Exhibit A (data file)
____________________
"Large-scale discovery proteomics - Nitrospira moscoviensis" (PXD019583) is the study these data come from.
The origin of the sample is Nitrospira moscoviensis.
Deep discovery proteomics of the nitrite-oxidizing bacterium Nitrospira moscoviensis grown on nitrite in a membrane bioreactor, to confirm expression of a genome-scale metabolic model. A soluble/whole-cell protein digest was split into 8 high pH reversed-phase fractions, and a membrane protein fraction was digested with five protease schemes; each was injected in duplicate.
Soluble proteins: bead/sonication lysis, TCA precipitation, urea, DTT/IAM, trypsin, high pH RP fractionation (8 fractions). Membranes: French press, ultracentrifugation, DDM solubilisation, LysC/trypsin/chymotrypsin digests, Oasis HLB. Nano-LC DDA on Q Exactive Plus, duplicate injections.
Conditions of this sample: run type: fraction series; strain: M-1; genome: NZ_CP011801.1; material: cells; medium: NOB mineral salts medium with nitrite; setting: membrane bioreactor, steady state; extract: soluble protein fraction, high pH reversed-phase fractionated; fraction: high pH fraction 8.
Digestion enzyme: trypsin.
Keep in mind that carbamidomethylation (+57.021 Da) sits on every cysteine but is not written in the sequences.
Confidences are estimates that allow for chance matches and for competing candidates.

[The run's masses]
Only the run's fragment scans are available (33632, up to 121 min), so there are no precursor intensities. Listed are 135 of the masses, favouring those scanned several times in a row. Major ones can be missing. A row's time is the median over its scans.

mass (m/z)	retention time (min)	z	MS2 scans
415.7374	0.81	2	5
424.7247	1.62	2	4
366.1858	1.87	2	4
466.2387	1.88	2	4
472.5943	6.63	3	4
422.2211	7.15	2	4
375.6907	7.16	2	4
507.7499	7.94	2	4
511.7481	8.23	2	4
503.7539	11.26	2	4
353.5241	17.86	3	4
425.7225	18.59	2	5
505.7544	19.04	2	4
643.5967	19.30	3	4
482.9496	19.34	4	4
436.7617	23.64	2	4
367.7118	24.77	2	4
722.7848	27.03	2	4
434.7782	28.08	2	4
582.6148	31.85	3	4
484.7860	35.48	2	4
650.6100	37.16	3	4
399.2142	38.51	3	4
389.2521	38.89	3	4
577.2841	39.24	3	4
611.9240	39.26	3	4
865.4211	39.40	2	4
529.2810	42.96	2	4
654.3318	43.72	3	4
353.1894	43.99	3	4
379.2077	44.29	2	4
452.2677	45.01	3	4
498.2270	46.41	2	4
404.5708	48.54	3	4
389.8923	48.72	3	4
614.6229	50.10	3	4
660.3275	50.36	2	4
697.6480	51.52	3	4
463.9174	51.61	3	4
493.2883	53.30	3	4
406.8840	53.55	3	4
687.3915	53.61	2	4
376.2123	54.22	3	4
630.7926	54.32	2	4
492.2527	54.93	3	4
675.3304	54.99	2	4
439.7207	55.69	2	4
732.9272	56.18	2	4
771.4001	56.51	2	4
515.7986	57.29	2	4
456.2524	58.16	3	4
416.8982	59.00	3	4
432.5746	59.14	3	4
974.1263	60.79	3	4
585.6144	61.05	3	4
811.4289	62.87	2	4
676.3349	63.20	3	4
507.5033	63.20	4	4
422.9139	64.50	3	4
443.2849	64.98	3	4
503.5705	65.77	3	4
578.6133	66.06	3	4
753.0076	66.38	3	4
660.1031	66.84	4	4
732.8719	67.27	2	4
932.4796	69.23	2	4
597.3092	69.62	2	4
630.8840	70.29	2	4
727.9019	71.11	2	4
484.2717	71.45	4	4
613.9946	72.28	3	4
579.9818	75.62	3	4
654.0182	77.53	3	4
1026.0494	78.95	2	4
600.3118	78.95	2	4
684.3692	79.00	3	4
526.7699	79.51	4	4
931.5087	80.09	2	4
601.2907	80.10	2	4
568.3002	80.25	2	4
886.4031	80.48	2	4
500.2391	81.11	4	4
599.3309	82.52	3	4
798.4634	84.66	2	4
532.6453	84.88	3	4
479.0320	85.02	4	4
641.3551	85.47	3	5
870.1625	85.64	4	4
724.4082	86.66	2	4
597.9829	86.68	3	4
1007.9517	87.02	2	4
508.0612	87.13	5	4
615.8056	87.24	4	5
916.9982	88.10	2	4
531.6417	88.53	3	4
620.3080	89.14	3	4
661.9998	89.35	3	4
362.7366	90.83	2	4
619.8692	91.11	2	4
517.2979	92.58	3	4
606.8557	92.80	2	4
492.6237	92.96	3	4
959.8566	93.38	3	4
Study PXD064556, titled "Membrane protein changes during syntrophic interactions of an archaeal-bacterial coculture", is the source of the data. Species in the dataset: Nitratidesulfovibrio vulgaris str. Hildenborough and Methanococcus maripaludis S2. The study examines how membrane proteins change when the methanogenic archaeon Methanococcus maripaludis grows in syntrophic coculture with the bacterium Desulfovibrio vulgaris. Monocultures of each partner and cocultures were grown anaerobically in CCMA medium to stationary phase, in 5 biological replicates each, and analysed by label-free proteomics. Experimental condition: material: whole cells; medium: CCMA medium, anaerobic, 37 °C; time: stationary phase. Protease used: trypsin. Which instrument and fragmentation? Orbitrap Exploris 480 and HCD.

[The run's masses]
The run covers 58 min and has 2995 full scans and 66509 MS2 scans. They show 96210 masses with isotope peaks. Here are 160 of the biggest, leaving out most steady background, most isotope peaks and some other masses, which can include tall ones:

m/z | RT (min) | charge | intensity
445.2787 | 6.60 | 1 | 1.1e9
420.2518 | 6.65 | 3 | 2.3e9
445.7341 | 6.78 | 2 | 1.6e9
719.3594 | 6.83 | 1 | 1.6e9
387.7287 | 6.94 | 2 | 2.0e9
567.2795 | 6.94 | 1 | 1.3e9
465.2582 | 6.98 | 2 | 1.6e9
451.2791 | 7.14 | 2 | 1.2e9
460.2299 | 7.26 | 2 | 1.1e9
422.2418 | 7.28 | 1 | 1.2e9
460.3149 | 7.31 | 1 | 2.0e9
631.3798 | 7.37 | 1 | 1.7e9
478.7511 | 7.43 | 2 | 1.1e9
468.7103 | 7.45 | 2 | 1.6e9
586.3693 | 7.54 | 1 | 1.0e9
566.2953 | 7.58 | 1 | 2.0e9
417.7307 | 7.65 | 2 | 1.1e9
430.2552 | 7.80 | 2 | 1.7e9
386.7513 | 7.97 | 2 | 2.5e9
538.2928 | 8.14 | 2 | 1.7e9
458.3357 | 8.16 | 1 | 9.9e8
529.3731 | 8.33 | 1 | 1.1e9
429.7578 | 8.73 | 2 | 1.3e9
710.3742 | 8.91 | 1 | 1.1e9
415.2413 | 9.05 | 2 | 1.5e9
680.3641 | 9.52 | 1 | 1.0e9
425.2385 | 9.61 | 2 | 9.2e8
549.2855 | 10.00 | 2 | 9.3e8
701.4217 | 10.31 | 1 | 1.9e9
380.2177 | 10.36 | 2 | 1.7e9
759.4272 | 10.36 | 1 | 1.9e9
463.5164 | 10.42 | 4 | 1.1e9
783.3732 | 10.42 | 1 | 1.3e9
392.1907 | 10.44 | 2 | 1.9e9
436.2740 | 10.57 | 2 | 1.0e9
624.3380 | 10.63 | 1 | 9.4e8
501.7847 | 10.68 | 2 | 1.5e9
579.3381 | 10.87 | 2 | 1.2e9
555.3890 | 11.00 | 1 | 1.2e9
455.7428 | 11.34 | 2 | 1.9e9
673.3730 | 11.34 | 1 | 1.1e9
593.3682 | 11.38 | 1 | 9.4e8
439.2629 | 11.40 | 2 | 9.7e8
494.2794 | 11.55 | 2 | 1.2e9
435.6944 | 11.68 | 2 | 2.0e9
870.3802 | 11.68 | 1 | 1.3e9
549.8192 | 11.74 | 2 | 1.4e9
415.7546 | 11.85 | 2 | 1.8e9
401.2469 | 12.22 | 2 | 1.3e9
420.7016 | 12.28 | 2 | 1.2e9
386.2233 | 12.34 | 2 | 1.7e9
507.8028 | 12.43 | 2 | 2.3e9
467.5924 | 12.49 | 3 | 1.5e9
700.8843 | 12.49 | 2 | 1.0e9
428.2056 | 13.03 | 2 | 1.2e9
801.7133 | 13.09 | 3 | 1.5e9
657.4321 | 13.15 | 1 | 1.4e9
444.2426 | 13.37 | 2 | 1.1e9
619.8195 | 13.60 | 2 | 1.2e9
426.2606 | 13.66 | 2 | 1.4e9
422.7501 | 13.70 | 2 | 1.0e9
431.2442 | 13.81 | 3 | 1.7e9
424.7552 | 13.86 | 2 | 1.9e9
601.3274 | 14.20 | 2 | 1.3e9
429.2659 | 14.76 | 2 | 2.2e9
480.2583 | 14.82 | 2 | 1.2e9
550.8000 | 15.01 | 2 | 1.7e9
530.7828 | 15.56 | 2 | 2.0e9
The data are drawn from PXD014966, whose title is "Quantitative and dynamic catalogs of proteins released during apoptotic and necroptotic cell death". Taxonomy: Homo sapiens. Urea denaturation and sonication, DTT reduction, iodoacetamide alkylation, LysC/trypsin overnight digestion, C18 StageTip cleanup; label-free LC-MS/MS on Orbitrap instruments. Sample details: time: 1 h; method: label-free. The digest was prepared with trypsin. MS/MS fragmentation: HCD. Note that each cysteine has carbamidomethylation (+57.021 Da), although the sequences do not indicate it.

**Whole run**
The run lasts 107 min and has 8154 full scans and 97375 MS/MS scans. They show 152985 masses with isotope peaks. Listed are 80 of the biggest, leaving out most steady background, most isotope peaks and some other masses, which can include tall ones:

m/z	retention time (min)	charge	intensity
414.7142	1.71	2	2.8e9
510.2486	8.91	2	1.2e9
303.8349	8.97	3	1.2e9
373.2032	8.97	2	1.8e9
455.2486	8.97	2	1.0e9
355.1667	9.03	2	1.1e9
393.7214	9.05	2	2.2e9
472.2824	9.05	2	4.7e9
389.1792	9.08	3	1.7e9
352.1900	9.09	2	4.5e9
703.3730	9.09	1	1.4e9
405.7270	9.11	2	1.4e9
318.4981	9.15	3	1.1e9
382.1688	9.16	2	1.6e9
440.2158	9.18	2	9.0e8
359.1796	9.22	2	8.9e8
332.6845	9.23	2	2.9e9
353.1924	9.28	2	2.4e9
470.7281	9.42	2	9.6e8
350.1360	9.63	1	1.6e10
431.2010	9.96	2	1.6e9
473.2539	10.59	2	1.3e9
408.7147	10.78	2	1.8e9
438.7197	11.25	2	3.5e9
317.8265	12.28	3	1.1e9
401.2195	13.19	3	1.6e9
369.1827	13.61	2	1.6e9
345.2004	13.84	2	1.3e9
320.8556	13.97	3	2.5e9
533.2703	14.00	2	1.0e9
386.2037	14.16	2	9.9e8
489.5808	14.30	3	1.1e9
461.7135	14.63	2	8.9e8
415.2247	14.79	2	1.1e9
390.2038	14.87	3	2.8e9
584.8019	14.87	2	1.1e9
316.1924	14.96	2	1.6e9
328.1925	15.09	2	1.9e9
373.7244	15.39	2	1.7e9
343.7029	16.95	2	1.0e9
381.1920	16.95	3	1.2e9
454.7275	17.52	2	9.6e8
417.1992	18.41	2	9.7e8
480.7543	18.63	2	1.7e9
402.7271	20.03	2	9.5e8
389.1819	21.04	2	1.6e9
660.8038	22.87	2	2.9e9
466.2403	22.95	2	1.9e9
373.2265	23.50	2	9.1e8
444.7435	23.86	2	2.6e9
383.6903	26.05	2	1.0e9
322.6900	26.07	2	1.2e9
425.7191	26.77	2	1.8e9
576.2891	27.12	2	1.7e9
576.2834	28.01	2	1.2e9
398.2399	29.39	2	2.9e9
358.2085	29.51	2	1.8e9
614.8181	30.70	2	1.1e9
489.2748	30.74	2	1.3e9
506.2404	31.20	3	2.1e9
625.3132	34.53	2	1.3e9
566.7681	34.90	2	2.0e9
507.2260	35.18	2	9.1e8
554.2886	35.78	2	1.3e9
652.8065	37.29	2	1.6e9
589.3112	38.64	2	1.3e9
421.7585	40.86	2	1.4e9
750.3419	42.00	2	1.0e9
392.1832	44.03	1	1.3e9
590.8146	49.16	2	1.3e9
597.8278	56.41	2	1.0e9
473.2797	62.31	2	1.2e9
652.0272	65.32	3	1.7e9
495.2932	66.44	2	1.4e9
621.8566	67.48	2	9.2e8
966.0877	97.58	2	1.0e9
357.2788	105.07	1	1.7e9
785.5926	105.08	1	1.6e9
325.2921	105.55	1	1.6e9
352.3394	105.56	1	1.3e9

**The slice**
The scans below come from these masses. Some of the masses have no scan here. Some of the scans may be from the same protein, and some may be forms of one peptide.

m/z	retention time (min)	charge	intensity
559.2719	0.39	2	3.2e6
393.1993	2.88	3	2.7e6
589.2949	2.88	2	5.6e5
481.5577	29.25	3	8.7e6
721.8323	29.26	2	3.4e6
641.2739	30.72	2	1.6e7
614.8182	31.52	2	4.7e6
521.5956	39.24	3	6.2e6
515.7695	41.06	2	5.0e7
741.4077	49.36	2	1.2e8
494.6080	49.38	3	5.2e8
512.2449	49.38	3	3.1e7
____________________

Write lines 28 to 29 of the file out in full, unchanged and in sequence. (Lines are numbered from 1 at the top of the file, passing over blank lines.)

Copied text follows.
367.7118	24.77	2	4
722.7848	27.03	2	4